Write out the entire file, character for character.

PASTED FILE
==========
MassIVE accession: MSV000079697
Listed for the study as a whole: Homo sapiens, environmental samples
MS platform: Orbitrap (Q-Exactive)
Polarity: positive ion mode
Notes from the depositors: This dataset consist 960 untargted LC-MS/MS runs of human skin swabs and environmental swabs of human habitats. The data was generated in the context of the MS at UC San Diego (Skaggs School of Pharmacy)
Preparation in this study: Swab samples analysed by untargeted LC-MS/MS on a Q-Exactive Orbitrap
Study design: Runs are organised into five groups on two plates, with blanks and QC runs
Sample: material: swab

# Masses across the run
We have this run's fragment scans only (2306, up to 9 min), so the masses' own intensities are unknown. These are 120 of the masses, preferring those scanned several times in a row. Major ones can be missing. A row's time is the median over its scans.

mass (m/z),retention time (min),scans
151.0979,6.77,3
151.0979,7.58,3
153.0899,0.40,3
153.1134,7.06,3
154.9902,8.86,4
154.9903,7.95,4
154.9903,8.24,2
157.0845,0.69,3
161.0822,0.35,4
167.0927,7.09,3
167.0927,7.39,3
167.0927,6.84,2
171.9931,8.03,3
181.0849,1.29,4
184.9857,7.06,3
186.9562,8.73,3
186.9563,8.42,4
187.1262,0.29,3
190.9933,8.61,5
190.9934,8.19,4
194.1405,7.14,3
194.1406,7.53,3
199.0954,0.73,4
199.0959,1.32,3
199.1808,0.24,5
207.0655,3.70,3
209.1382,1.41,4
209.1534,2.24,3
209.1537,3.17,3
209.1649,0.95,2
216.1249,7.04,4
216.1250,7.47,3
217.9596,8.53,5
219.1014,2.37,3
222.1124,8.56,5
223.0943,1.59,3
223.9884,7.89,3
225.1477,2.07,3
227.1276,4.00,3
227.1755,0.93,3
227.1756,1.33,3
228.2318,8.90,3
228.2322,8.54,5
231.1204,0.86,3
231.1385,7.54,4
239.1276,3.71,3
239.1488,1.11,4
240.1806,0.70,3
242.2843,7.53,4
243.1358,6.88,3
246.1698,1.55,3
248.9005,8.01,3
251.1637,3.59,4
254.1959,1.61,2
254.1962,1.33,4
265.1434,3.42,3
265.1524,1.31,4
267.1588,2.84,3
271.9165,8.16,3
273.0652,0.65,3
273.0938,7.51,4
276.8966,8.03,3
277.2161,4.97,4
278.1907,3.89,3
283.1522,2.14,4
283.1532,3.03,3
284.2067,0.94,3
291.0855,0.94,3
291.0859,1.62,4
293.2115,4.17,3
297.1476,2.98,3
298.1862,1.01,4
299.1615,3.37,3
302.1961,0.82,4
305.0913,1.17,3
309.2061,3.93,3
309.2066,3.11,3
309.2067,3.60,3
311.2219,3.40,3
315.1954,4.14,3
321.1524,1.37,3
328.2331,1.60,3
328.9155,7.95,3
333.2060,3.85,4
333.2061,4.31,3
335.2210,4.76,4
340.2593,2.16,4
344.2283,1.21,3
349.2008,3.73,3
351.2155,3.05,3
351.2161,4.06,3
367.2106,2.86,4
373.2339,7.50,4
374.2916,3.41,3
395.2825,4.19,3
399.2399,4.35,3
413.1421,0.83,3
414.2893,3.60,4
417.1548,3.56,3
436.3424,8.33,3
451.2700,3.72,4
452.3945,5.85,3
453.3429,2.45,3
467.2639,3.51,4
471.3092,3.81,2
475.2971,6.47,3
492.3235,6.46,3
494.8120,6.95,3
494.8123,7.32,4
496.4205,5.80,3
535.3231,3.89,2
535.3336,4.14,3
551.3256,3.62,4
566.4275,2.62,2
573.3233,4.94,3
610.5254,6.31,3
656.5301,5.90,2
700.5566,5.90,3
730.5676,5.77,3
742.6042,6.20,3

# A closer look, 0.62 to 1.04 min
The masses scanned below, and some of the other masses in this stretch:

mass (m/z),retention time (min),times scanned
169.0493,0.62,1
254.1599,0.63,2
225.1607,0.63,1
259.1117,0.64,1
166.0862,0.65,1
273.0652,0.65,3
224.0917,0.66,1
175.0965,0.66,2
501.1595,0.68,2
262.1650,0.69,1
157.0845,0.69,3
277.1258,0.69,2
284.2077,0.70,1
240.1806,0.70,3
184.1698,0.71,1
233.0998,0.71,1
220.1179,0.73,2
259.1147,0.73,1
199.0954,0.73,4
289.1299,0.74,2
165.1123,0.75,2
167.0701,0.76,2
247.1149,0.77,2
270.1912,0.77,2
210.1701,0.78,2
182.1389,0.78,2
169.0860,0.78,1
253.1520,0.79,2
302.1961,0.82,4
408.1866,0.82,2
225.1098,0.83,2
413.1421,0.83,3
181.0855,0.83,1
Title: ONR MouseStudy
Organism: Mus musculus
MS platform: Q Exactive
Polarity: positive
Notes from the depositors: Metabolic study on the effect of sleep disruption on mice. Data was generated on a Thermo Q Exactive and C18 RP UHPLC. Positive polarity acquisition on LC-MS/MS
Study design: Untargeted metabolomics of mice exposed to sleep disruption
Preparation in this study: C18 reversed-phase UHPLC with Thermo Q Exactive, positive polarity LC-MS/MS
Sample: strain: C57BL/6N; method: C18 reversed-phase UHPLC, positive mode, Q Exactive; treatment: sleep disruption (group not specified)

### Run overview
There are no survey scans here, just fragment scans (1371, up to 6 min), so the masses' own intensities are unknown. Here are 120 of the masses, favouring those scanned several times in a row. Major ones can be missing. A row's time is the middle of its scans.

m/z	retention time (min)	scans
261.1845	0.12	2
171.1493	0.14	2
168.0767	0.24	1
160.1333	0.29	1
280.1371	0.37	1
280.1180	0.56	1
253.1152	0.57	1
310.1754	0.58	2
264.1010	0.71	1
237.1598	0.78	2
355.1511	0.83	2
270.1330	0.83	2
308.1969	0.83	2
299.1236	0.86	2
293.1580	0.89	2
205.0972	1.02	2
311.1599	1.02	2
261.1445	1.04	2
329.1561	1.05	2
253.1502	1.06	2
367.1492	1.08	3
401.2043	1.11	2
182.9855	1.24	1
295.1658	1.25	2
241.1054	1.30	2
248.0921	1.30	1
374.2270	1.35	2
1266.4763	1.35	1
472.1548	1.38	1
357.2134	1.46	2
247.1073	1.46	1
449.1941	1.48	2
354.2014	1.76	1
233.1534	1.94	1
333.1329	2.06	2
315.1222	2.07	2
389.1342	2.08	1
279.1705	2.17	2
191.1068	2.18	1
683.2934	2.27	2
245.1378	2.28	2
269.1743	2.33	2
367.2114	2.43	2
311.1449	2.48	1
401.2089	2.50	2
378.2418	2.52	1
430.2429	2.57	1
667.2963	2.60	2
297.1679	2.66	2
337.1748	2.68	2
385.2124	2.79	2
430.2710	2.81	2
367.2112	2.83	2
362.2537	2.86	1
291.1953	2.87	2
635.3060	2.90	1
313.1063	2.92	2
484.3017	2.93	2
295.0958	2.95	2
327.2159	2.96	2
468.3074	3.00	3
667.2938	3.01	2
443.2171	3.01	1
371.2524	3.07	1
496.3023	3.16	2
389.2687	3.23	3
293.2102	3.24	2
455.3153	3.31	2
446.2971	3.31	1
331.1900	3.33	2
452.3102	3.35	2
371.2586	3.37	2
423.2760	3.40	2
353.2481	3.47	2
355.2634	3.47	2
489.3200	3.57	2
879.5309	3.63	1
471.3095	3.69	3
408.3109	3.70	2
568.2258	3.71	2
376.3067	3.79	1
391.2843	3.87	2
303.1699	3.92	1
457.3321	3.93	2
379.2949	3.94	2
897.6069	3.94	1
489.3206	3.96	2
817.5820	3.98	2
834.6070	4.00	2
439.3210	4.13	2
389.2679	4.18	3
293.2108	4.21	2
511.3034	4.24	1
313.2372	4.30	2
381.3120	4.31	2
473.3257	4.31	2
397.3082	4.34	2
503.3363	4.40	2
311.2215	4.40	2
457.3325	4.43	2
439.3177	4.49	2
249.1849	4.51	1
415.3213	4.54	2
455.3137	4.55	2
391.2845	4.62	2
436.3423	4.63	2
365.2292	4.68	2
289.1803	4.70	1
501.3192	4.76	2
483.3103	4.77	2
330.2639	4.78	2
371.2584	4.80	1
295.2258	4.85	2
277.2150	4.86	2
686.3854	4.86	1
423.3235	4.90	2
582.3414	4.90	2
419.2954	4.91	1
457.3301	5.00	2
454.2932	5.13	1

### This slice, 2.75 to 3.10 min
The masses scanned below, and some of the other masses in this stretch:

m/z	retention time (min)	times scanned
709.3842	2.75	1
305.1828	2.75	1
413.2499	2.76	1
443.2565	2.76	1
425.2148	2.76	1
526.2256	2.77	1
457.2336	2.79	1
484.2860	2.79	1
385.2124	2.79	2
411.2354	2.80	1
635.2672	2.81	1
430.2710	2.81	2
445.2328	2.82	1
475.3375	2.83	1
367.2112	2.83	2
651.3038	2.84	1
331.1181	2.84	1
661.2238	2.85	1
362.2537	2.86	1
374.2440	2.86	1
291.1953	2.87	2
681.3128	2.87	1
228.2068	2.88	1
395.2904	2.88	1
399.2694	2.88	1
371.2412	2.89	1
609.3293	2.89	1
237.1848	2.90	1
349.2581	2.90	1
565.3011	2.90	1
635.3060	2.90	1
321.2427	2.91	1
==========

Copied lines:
MassIVE accession: MSV000079697
Listed for the study as a whole: Homo sapiens, environmental samples
MS platform: Orbitrap (Q-Exactive)
Polarity: positive ion mode
Notes from the depositors: This dataset consist 960 untargted LC-MS/MS runs of human skin swabs and environmental swabs of human habitats. The data was generated in the context of the MS at UC San Diego (Skaggs School of Pharmacy)
Preparation in this study: Swab samples analysed by untargeted LC-MS/MS on a Q-Exactive Orbitrap
Study design: Runs are organised into five groups on two plates, with blanks and QC runs
Sample: material: swab

# Masses across the run
We have this run's fragment scans only (2306, up to 9 min), so the masses' own intensities are unknown. These are 120 of the masses, preferring those scanned several times in a row. Major ones can be missing. A row's time is the median over its scans.

mass (m/z),retention time (min),scans
151.0979,6.77,3
151.0979,7.58,3
153.0899,0.40,3
153.1134,7.06,3
154.9902,8.86,4
154.9903,7.95,4
154.9903,8.24,2
157.0845,0.69,3
161.0822,0.35,4
167.0927,7.09,3
167.0927,7.39,3
167.0927,6.84,2
171.9931,8.03,3
181.0849,1.29,4
184.9857,7.06,3
186.9562,8.73,3
186.9563,8.42,4
187.1262,0.29,3
190.9933,8.61,5
190.9934,8.19,4
194.1405,7.14,3
194.1406,7.53,3
199.0954,0.73,4
199.0959,1.32,3
199.1808,0.24,5
207.0655,3.70,3
209.1382,1.41,4
209.1534,2.24,3
209.1537,3.17,3
209.1649,0.95,2
216.1249,7.04,4
216.1250,7.47,3
217.9596,8.53,5
219.1014,2.37,3
222.1124,8.56,5
223.0943,1.59,3
223.9884,7.89,3
225.1477,2.07,3
227.1276,4.00,3
227.1755,0.93,3
227.1756,1.33,3
228.2318,8.90,3
228.2322,8.54,5
231.1204,0.86,3
231.1385,7.54,4
239.1276,3.71,3
239.1488,1.11,4
240.1806,0.70,3
242.2843,7.53,4
243.1358,6.88,3
246.1698,1.55,3
248.9005,8.01,3
251.1637,3.59,4
254.1959,1.61,2
254.1962,1.33,4
265.1434,3.42,3
265.1524,1.31,4
267.1588,2.84,3
271.9165,8.16,3
273.0652,0.65,3
273.0938,7.51,4
276.8966,8.03,3
277.2161,4.97,4
278.1907,3.89,3
283.1522,2.14,4
283.1532,3.03,3
284.2067,0.94,3
291.0855,0.94,3
291.0859,1.62,4
293.2115,4.17,3
297.1476,2.98,3
298.1862,1.01,4
299.1615,3.37,3
302.1961,0.82,4
305.0913,1.17,3
309.2061,3.93,3
309.2066,3.11,3
309.2067,3.60,3
311.2219,3.40,3
315.1954,4.14,3
321.1524,1.37,3
328.2331,1.60,3
328.9155,7.95,3
333.2060,3.85,4
333.2061,4.31,3
335.2210,4.76,4
340.2593,2.16,4
344.2283,1.21,3
349.2008,3.73,3
351.2155,3.05,3
351.2161,4.06,3
367.2106,2.86,4
373.2339,7.50,4
374.2916,3.41,3
395.2825,4.19,3
399.2399,4.35,3
413.1421,0.83,3
414.2893,3.60,4
417.1548,3.56,3
436.3424,8.33,3
451.2700,3.72,4
452.3945,5.85,3
453.3429,2.45,3
467.2639,3.51,4
471.3092,3.81,2
475.2971,6.47,3
492.3235,6.46,3
494.8120,6.95,3
494.8123,7.32,4
496.4205,5.80,3
535.3231,3.89,2
535.3336,4.14,3
551.3256,3.62,4
566.4275,2.62,2
573.3233,4.94,3
610.5254,6.31,3
656.5301,5.90,2
700.5566,5.90,3
730.5676,5.77,3
742.6042,6.20,3

# A closer look, 0.62 to 1.04 min
The masses scanned below, and some of the other masses in this stretch:

mass (m/z),retention time (min),times scanned
169.0493,0.62,1
254.1599,0.63,2
225.1607,0.63,1
259.1117,0.64,1
166.0862,0.65,1
273.0652,0.65,3
224.0917,0.66,1
175.0965,0.66,2
501.1595,0.68,2
262.1650,0.69,1
157.0845,0.69,3
277.1258,0.69,2
284.2077,0.70,1
240.1806,0.70,3
184.1698,0.71,1
233.0998,0.71,1
220.1179,0.73,2
259.1147,0.73,1
199.0954,0.73,4
289.1299,0.74,2
165.1123,0.75,2
167.0701,0.76,2
247.1149,0.77,2
270.1912,0.77,2
210.1701,0.78,2
182.1389,0.78,2
169.0860,0.78,1
253.1520,0.79,2
302.1961,0.82,4
408.1866,0.82,2
225.1098,0.83,2
413.1421,0.83,3
181.0855,0.83,1
Title: ONR MouseStudy
Organism: Mus musculus
MS platform: Q Exactive
Polarity: positive
Notes from the depositors: Metabolic study on the effect of sleep disruption on mice. Data was generated on a Thermo Q Exactive and C18 RP UHPLC. Positive polarity acquisition on LC-MS/MS
Study design: Untargeted metabolomics of mice exposed to sleep disruption
Preparation in this study: C18 reversed-phase UHPLC with Thermo Q Exactive, positive polarity LC-MS/MS
Sample: strain: C57BL/6N; method: C18 reversed-phase UHPLC, positive mode, Q Exactive; treatment: sleep disruption (group not specified)

### Run overview
There are no survey scans here, just fragment scans (1371, up to 6 min), so the masses' own intensities are unknown. Here are 120 of the masses, favouring those scanned several times in a row. Major ones can be missing. A row's time is the middle of its scans.

m/z	retention time (min)	scans
261.1845	0.12	2
171.1493	0.14	2
168.0767	0.24	1
160.1333	0.29	1
280.1371	0.37	1
280.1180	0.56	1
253.1152	0.57	1
310.1754	0.58	2
264.1010	0.71	1
237.1598	0.78	2
355.1511	0.83	2
270.1330	0.83	2
308.1969	0.83	2
299.1236	0.86	2
293.1580	0.89	2
205.0972	1.02	2
311.1599	1.02	2
261.1445	1.04	2
329.1561	1.05	2
253.1502	1.06	2
367.1492	1.08	3
401.2043	1.11	2
182.9855	1.24	1
295.1658	1.25	2
241.1054	1.30	2
248.0921	1.30	1
374.2270	1.35	2
1266.4763	1.35	1
472.1548	1.38	1
357.2134	1.46	2
247.1073	1.46	1
449.1941	1.48	2
354.2014	1.76	1
233.1534	1.94	1
333.1329	2.06	2
315.1222	2.07	2
389.1342	2.08	1
279.1705	2.17	2
191.1068	2.18	1
683.2934	2.27	2
245.1378	2.28	2
269.1743	2.33	2
367.2114	2.43	2
311.1449	2.48	1
401.2089	2.50	2
378.2418	2.52	1
430.2429	2.57	1
667.2963	2.60	2
297.1679	2.66	2
337.1748	2.68	2
385.2124	2.79	2
430.2710	2.81	2
367.2112	2.83	2
362.2537	2.86	1
291.1953	2.87	2
635.3060	2.90	1
313.1063	2.92	2
484.3017	2.93	2
295.0958	2.95	2
327.2159	2.96	2
468.3074	3.00	3
667.2938	3.01	2
443.2171	3.01	1
371.2524	3.07	1
496.3023	3.16	2
389.2687	3.23	3
293.2102	3.24	2
455.3153	3.31	2
446.2971	3.31	1
331.1900	3.33	2
452.3102	3.35	2
371.2586	3.37	2
423.2760	3.40	2
353.2481	3.47	2
355.2634	3.47	2
489.3200	3.57	2
879.5309	3.63	1
471.3095	3.69	3
408.3109	3.70	2
568.2258	3.71	2
376.3067	3.79	1
391.2843	3.87	2
303.1699	3.92	1
457.3321	3.93	2
379.2949	3.94	2
897.6069	3.94	1
489.3206	3.96	2
817.5820	3.98	2
834.6070	4.00	2
439.3210	4.13	2
389.2679	4.18	3
293.2108	4.21	2
511.3034	4.24	1
313.2372	4.30	2
381.3120	4.31	2
473.3257	4.31	2
397.3082	4.34	2
503.3363	4.40	2
311.2215	4.40	2
457.3325	4.43	2
439.3177	4.49	2
249.1849	4.51	1
415.3213	4.54	2
455.3137	4.55	2
391.2845	4.62	2
436.3423	4.63	2
365.2292	4.68	2
289.1803	4.70	1
501.3192	4.76	2
483.3103	4.77	2
330.2639	4.78	2
371.2584	4.80	1
295.2258	4.85	2
277.2150	4.86	2
686.3854	4.86	1
423.3235	4.90	2
582.3414	4.90	2
419.2954	4.91	1
457.3301	5.00	2
454.2932	5.13	1

### This slice, 2.75 to 3.10 min
The masses scanned below, and some of the other masses in this stretch:

m/z	retention time (min)	times scanned
709.3842	2.75	1
305.1828	2.75	1
413.2499	2.76	1
443.2565	2.76	1
425.2148	2.76	1
526.2256	2.77	1
457.2336	2.79	1
484.2860	2.79	1
385.2124	2.79	2
411.2354	2.80	1
635.2672	2.81	1
430.2710	2.81	2
445.2328	2.82	1
475.3375	2.83	1
367.2112	2.83	2
651.3038	2.84	1
331.1181	2.84	1
661.2238	2.85	1
362.2537	2.86	1
374.2440	2.86	1
291.1953	2.87	2
681.3128	2.87	1
228.2068	2.88	1
395.2904	2.88	1
399.2694	2.88	1
371.2412	2.89	1
609.3293	2.89	1
237.1848	2.90	1
349.2581	2.90	1
565.3011	2.90	1
635.3060	2.90	1
321.2427	2.91	1